Where did all the socially conscious celebrities go?


During the election campaigns earlier this year, I was vehemently opposed to every celebrity that ran for office from Tony Tetulla to Desmond Elliot. I wanted all of them to crash and burn and I was elated when they started losing and gutted when Desmond Elliot won. Some of my friends called me a bad belle and maybe in some ways that was what I was but it was for a good reason. I still cannot be convinced that most of the celebrities that ran for office didn’t have money in their top two reasons for running, I’m aware that I could be wrong but I’m pretty sure I’m not.

More importantly, my reason was because of the bare existence and sometimes absence of social consciousness in entertainment circles. I saw it as very insulting how people in public spaces had kept quiet and still continue to keep quiet through all the nonsense this country has gone through and is still going through. They have never written a good song about the various national ills, neither have they made or acted in movies with those kind of messages.

A lot of our entertainers and celebrities seem to keep quiet when the problem isn’t at their door step. There are just a few like Omotola, who take time regularly to share their views on what’s going on however right or wrong it may be. Very few of them start or contribute to national conversations when someone isn’t sending them a paycheck for it.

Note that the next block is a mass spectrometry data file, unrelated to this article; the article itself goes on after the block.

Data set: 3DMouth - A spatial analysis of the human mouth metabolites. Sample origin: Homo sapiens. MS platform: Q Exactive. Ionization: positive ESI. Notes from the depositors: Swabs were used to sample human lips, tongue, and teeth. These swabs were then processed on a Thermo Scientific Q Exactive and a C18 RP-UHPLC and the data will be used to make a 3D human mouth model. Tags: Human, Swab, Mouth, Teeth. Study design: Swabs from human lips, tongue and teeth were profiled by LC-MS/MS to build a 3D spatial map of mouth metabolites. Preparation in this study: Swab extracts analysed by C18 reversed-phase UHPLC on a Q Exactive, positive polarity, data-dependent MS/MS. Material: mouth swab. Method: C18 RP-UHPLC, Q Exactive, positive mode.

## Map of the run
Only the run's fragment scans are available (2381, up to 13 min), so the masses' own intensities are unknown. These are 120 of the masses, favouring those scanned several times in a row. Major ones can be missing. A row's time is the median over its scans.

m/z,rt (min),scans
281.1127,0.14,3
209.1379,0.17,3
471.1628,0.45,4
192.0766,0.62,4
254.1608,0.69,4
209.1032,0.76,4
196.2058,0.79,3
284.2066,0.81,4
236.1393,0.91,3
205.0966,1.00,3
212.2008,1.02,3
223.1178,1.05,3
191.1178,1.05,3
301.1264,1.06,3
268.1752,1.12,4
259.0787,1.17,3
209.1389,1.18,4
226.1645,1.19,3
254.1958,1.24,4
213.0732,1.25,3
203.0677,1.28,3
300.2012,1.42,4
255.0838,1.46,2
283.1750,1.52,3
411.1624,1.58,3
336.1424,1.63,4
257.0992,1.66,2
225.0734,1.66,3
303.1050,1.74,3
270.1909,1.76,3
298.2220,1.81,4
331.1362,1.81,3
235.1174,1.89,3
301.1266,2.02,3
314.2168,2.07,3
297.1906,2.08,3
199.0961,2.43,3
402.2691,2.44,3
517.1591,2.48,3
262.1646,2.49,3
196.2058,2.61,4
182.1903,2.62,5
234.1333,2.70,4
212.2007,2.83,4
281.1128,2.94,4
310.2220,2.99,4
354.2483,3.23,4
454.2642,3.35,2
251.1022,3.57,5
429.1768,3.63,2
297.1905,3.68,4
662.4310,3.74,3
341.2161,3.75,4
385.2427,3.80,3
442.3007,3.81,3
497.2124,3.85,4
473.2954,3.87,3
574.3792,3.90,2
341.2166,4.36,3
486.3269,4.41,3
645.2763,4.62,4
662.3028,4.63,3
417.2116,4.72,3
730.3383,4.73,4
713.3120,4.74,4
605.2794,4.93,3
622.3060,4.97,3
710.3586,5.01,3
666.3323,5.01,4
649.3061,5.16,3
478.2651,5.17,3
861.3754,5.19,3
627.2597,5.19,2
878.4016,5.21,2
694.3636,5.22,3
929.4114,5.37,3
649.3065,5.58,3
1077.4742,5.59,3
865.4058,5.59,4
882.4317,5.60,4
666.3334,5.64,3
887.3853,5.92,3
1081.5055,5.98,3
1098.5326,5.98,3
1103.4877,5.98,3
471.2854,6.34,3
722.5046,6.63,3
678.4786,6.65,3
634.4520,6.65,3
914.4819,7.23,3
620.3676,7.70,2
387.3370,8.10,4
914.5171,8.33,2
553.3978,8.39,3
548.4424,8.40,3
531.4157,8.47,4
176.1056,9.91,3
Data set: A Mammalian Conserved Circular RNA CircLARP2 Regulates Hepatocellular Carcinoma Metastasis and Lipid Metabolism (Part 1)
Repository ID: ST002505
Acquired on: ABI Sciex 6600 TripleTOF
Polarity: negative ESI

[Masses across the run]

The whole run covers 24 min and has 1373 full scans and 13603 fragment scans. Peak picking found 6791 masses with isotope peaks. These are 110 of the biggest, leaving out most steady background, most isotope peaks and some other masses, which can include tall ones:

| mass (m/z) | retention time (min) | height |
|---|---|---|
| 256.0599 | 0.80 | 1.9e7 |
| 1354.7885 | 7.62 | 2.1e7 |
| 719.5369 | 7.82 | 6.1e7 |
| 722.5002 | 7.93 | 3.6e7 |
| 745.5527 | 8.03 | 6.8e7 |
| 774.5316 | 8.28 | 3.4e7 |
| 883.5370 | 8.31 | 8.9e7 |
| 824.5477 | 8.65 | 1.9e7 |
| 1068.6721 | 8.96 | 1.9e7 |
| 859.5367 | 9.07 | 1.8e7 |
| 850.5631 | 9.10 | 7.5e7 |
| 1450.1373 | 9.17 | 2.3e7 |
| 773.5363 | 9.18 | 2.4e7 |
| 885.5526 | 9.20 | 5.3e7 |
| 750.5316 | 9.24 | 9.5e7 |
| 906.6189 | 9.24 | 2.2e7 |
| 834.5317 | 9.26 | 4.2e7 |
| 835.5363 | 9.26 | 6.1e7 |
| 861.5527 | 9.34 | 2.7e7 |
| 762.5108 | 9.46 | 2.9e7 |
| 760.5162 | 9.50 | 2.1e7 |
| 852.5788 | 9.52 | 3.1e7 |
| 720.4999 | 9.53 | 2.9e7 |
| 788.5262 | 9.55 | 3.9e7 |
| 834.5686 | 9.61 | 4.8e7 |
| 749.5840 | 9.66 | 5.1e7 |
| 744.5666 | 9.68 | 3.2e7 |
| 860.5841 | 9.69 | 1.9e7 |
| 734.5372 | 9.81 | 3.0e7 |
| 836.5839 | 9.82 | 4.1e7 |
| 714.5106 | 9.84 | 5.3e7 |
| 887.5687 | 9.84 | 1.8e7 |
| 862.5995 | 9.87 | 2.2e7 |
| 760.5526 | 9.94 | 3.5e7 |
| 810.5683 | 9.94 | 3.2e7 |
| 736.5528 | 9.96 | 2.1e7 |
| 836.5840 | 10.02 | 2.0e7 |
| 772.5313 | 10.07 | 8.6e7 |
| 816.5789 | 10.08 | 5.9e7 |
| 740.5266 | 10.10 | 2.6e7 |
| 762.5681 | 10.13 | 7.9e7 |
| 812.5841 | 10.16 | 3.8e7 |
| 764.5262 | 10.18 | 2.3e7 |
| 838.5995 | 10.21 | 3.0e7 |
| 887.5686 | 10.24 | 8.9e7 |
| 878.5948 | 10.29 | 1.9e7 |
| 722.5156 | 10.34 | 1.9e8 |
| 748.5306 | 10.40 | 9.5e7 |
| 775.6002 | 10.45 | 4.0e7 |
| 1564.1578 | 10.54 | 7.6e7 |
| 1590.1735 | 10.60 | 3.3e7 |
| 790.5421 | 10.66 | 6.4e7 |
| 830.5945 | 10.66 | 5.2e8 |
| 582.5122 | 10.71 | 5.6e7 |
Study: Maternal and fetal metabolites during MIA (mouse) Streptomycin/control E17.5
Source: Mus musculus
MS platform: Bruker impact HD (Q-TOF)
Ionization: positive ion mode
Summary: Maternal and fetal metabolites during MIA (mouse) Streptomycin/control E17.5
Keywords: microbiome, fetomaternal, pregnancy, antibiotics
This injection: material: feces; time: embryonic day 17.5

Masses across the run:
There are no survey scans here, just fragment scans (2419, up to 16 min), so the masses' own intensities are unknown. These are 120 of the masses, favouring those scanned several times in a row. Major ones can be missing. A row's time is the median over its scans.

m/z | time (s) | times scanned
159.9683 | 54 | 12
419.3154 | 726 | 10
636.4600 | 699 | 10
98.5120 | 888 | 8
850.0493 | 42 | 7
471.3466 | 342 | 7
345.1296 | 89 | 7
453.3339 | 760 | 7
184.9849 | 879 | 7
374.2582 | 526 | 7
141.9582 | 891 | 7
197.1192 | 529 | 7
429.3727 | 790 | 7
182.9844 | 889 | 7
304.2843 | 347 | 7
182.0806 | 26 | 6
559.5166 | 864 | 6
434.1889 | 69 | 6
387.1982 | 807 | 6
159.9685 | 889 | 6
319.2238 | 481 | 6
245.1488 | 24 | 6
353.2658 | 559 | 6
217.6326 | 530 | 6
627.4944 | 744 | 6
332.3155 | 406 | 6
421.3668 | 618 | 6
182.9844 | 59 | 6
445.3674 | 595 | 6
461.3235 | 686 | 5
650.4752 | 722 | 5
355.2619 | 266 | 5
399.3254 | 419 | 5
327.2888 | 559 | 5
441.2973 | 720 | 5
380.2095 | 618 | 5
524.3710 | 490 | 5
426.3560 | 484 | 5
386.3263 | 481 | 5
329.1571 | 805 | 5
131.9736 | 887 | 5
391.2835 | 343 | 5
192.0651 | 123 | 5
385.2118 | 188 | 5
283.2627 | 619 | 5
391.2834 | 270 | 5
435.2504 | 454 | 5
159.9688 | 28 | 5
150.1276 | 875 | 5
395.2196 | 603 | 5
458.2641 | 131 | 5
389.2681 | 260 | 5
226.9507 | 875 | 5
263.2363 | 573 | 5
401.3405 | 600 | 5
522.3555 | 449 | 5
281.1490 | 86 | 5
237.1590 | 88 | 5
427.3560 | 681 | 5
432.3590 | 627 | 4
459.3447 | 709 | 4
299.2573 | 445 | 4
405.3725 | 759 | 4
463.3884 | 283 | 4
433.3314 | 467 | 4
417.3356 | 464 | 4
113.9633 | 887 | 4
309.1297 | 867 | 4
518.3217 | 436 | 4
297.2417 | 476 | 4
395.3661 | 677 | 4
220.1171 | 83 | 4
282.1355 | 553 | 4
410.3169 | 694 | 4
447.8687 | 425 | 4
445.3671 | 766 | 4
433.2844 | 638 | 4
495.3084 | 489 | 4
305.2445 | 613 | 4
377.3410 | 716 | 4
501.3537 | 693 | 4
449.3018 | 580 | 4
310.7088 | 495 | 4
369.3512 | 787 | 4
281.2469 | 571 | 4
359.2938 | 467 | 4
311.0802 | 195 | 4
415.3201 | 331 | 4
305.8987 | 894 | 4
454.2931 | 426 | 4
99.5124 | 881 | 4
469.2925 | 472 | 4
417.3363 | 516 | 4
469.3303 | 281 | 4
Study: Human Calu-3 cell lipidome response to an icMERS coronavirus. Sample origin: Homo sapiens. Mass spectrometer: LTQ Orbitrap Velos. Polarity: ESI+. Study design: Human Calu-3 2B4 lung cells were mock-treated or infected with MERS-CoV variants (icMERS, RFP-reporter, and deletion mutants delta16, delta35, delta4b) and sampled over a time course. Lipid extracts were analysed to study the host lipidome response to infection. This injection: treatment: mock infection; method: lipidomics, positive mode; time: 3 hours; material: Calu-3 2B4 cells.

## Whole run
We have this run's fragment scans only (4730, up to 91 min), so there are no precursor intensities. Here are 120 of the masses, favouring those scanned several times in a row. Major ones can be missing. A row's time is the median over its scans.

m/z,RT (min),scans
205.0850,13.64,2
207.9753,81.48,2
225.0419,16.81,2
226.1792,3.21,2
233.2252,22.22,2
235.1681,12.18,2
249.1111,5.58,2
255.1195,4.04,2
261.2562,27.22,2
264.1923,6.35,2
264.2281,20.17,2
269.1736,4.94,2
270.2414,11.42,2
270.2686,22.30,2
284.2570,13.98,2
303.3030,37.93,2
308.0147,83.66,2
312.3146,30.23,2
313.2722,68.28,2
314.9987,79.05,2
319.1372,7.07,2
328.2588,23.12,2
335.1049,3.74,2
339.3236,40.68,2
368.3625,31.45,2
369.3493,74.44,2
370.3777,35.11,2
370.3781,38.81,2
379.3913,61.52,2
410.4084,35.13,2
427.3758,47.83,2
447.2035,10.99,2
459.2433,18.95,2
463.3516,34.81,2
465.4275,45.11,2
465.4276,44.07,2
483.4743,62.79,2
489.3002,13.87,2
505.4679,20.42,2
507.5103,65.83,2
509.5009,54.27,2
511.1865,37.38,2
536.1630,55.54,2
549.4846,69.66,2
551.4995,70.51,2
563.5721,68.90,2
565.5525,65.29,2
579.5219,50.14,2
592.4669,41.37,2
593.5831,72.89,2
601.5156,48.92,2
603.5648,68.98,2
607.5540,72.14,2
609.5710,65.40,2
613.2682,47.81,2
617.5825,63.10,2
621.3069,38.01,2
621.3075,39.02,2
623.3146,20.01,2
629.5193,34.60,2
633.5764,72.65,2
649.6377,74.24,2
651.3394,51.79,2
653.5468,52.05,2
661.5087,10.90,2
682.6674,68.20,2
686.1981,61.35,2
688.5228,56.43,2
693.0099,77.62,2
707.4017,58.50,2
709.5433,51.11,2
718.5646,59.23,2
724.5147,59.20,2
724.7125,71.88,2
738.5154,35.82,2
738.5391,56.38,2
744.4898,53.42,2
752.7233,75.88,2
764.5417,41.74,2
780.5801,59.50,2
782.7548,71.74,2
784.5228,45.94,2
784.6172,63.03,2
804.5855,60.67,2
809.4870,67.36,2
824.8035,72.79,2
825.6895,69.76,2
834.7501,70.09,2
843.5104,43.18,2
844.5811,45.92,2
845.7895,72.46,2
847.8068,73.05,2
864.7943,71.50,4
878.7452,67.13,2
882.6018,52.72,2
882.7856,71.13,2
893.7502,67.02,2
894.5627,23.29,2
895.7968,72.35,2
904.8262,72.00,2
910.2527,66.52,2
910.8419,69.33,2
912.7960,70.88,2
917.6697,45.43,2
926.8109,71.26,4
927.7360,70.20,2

I remember the days when Idris Abudkarim went head to head with then President Obasanjo over his Jaga Jaga song, I remember growing up to Daddy Shoki’s unique voice shouting “fire! fire! In our Country! Country!“. I remember closing my eyes to soak in the thoughtful lyrics of TY Bello’s We Are The Future. I cannot forget Fela Anikulapo Kuti bashing bad government after bad government with his lyrics in gleeful manner till he died. I wasn’t alive then but listening to those songs in a day when musicians feel they need to do musical eye service by singing the praises of corrupt and controversial politicians in songs that are already lyrically bankrupt, in a way, I wish I was alive then. I cannot forget nor forgive the movie industry too. Even when they try to produce socially conscious movies they get a lot of headaches from the people in possession of the national cake. But isn’t that part of being social conscious?

Maybe I’m asking too much of this new generation of celebrities to do a good socially conscious song or movie. Let me just beg them or rather remind them that Twitter and Instagram are capable of doing a lot more than dissing fans and other celebrities. You can ask former President Jonathan if you don’t believe me.

Op-ed pieces and contributions are the opinions of the writers only and do not represent the opinions of Y!/YNaija.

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